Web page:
Tuesday, August 21, 2018


This is Joseph

The new proposal by Elizabeth Warren to introduce codetermination to the United States has certainly engendered a lot of debate.  It led to attacks on the plan as a way to nationalize industries.  It also led to questions about whether the same goals could be achieved by empowering unions.  A lot of this seems to be an innate resistance to any form of wealth redistribution, which is a tough line to hold as wealth inequality increases and we slide into a crisis of affordable housing.

However, I suspect that there is an even bigger piece that is being overlooked.  Just consider these two provisions:

40 percent of the directors would be elected by the company’s workforce, with the other 60 percent elected by shareholders. 
Corporate political activity would require the specific authorization of both 75 percent of shareholders and 75 percent of board members.
This is a nice way to keep corporate free speech but to prevent a small class of managerial executives from controlling the political agenda of the companies.  A company is still free to be an advocate for political positions, but they need to build broad stakeholder consensus that this position is in the best interests of the business.  For obvious things that impact the business, like bankruptcy laws for banks, this is an easy sell.

Now other policy ideas could achieve the same goals.  But this is a rather clever assault on the principle agent problem as regards to corporate free speech.  

Monday, August 20, 2018

A few points to remember about the recent (ongoing?) Meltdown of Elon Musk.

[If you haven't been keeping up with the story, here's a good write-up from the superior Times.]

1. First off, we all know that this story about spending every waking hour focusing on Tesla production problems is bullshit on any number of levels but most obviously based on the fixed upper bound of hours in a day. Musk leads a very public life, and even limiting ourselves to that public record, we know that he finds lots of time to support a multi-hour-a-day social media habit, hang out with his popstar girlfriend, play around with miniature flamethrowers and other toys, confidently make dubious proposals involving Hyperloops and tunneling machines and squeeze in a profoundly embarrassing trip to Thailand.

1a. As always, it is important to remember that Elon Musk has a long history of making questionable claims of extraordinary personal accomplishment. From reading the entire encyclopedia as a child to studying martial arts and taking out the school bully with a single punch to spending a month subsisting on hotdogs and oranges to test his self-discipline and ability to live frugally. These stories are difficult to believe individually; taken together, they strain credulity. Despite this, reporters routinely write "Elon Musk did – –" instead of "Elon Musk said he did – –".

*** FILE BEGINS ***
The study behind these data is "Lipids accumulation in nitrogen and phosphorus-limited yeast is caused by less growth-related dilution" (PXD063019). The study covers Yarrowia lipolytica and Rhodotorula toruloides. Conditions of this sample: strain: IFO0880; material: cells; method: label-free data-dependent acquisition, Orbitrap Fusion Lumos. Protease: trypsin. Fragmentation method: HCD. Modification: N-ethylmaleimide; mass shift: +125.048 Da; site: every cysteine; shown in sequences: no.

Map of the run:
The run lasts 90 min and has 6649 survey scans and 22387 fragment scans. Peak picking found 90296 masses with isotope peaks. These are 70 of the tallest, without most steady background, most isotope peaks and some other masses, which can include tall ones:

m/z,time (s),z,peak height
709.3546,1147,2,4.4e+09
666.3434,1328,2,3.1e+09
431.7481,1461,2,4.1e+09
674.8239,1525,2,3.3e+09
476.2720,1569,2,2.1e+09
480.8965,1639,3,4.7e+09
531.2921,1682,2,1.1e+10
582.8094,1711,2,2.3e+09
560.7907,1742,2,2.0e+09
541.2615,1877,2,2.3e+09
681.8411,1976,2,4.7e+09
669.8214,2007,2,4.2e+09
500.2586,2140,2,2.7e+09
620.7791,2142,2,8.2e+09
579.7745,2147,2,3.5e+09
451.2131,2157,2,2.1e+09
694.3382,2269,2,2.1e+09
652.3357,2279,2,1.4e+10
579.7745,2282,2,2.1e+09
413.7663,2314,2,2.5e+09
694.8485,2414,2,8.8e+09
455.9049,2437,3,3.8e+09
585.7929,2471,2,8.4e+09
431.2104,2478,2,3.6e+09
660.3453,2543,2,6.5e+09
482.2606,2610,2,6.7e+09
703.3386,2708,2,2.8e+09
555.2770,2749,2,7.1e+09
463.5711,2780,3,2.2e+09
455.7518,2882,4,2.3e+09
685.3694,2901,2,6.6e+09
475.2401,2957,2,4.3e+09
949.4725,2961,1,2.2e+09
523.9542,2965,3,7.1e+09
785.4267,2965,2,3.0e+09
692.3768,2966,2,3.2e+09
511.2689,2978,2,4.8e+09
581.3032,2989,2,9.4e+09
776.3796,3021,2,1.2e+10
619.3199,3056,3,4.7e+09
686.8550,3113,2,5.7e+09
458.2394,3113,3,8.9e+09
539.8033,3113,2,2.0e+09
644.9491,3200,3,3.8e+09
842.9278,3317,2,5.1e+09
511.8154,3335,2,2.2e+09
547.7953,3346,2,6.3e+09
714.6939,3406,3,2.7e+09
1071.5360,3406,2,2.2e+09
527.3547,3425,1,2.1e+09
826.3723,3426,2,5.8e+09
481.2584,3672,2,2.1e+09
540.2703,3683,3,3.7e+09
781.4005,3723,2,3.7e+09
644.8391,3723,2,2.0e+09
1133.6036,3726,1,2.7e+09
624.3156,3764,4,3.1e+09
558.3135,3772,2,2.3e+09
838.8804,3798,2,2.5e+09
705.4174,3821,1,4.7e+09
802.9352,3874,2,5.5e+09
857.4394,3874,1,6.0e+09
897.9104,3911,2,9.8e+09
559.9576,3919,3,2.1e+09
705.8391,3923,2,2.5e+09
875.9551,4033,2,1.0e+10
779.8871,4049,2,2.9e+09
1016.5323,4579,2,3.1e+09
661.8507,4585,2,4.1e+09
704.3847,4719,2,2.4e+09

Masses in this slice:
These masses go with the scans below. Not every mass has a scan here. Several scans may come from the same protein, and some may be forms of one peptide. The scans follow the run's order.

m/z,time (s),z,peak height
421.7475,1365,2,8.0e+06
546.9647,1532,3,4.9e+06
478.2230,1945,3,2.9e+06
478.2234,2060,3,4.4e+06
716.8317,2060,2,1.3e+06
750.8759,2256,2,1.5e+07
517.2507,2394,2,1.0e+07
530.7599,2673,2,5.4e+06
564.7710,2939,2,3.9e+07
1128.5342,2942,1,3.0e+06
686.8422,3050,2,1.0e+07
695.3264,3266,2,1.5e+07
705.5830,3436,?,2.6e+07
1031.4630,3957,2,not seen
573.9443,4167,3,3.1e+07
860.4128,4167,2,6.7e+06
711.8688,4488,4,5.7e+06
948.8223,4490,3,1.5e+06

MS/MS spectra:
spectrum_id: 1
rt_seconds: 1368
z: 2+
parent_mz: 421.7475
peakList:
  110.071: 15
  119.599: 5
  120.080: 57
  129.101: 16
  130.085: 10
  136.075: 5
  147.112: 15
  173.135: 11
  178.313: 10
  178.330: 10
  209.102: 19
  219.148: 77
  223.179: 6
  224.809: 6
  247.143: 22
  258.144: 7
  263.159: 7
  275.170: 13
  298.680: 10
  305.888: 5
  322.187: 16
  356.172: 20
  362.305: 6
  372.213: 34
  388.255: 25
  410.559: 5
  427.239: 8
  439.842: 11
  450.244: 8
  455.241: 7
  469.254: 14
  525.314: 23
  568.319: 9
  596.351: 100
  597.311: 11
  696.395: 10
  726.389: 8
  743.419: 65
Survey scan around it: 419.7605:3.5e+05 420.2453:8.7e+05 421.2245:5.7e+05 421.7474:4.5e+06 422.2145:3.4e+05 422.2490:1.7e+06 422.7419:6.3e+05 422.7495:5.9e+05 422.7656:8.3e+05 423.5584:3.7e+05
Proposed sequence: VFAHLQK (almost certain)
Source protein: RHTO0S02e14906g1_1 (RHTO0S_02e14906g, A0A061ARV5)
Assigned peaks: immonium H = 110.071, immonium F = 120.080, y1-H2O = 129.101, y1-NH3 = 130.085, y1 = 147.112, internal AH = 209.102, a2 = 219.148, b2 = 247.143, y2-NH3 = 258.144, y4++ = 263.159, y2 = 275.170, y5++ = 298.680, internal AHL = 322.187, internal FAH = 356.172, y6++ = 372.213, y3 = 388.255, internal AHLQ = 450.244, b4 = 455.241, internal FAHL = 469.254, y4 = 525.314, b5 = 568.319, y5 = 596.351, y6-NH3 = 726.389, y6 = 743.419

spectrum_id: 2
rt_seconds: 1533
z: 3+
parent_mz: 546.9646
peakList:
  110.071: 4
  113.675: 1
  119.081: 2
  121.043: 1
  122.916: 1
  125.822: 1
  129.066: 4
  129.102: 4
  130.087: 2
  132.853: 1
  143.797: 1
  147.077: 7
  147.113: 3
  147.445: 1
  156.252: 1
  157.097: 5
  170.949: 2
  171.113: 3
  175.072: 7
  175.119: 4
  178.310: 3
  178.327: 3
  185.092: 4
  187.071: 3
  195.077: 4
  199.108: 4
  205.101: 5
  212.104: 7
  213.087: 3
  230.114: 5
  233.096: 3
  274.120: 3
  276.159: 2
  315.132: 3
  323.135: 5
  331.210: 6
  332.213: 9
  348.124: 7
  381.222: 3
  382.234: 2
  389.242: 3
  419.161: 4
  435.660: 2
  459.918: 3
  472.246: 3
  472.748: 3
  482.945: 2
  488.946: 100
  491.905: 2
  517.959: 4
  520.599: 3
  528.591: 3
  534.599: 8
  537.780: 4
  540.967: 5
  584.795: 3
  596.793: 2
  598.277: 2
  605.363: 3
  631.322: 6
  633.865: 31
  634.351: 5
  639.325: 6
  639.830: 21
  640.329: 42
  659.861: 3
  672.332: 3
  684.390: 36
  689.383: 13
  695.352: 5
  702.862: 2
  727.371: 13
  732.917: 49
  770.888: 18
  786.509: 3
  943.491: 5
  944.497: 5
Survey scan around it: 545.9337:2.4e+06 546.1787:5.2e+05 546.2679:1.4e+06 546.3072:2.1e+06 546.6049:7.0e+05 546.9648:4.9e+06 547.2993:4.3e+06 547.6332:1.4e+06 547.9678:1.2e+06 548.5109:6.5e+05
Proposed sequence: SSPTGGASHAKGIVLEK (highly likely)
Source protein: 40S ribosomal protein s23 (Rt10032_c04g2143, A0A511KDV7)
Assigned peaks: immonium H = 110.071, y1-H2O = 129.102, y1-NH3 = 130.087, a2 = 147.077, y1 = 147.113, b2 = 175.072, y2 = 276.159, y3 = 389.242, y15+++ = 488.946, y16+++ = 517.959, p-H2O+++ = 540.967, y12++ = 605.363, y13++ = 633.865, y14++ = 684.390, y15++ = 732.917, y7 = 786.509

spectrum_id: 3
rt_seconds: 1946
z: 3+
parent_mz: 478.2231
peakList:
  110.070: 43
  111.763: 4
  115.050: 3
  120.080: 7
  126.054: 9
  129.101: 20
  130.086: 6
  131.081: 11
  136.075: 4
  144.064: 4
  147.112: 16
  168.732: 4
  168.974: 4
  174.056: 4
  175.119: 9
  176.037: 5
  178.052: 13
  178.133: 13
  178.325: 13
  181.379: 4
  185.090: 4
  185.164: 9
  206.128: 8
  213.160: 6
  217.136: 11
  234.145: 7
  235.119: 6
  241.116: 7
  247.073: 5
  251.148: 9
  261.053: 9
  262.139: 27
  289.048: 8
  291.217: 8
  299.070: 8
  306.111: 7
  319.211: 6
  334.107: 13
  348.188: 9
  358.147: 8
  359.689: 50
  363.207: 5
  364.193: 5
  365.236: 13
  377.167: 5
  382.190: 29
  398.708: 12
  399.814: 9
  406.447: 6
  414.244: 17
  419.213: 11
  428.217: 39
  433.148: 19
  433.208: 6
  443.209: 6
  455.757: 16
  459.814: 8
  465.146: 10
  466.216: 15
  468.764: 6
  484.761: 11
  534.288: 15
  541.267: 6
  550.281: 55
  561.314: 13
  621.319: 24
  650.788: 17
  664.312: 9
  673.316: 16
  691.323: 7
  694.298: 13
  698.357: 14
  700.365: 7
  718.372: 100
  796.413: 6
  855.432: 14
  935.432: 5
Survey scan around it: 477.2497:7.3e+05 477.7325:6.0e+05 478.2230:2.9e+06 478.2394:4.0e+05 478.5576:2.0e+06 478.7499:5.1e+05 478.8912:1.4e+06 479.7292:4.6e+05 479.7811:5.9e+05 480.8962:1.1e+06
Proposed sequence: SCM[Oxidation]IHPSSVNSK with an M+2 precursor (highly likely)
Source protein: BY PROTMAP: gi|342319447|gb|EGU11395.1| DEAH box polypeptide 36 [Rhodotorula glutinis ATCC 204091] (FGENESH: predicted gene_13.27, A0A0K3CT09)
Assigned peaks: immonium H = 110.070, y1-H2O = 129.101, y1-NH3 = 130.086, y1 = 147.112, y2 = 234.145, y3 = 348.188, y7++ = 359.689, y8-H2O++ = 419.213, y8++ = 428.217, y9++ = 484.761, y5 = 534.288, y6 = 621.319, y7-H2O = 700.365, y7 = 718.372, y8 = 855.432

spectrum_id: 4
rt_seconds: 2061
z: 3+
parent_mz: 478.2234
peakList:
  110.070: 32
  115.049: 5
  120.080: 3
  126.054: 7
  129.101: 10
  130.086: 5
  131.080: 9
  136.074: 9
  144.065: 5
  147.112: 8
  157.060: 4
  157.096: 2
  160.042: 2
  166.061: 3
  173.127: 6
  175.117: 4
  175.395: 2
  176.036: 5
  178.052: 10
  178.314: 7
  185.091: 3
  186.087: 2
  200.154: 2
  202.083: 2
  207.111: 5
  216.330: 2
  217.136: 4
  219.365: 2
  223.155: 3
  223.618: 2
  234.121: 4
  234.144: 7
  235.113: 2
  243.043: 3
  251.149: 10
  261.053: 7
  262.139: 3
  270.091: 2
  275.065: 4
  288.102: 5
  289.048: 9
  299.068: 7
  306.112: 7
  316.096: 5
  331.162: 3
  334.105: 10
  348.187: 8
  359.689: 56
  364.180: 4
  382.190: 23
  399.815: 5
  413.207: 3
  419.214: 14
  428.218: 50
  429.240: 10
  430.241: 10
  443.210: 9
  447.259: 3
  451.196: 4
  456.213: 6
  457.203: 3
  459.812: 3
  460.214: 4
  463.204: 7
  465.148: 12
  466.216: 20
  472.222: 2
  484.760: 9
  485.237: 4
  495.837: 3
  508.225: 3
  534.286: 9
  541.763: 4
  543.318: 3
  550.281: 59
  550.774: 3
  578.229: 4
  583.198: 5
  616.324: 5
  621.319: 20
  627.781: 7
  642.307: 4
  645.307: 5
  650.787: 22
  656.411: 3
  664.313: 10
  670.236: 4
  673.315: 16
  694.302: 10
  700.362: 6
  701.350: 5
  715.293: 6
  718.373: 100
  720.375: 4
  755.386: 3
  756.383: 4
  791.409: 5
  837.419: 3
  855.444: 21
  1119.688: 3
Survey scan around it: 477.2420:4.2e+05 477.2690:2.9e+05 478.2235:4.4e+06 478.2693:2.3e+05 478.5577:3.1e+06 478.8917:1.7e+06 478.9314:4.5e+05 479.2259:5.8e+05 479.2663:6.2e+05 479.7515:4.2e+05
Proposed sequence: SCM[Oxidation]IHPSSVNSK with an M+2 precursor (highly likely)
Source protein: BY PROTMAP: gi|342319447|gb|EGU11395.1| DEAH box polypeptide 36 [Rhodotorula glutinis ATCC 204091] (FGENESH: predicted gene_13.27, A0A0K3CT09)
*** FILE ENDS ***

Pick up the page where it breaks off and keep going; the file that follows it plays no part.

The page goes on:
1b. Also important to note that, like many conmen and manipulative people, Musk often relies on appeals for sympathy and personal "revelations" to win over listeners and breakdowns skepticism. This is particularly on display in the infamous Rolling Stone cover story.

1c. None of this is all that important for the state of Tesla, but it tells us a great deal about the state of 21st century journalism.

2. Even if the every-waking-hour story were true, it would hardly be addressing the real problems the company is having. Musk has no relevant experience in the field of auto production and he is, as previously mentioned, a terrible engineer. Even as a way of motivating the troops (an area where Musk has shown a natural gift) this is probably a waste of time thanks to his increasingly toxic relationship with Tesla workers. If he actually wanted to solve this problem, rather than pitching a tent on the production line floor, he would be on a plane trying to poach top talent from other companies.

3. The story does, however, make sense when viewed through a framework of magical heuristics. Keep in mind that one of the primary heuristics, especially when dealing with Musk, is the belief that certain chosen ones have the ability to will things into existence. Though this is always couched in the language of science and business, the real precedents are Merlin conjuring a dragon or Yoda levitating a spacecraft. Closely related to this is the heuristic of destiny. Instead of Merlin and Yoda, think Arthur or Harry Potter or perhaps even a more explicitly messianic figure. Musk repeatedly says that, though his burdens are great, he accepts them because there is no one else who can take them from him.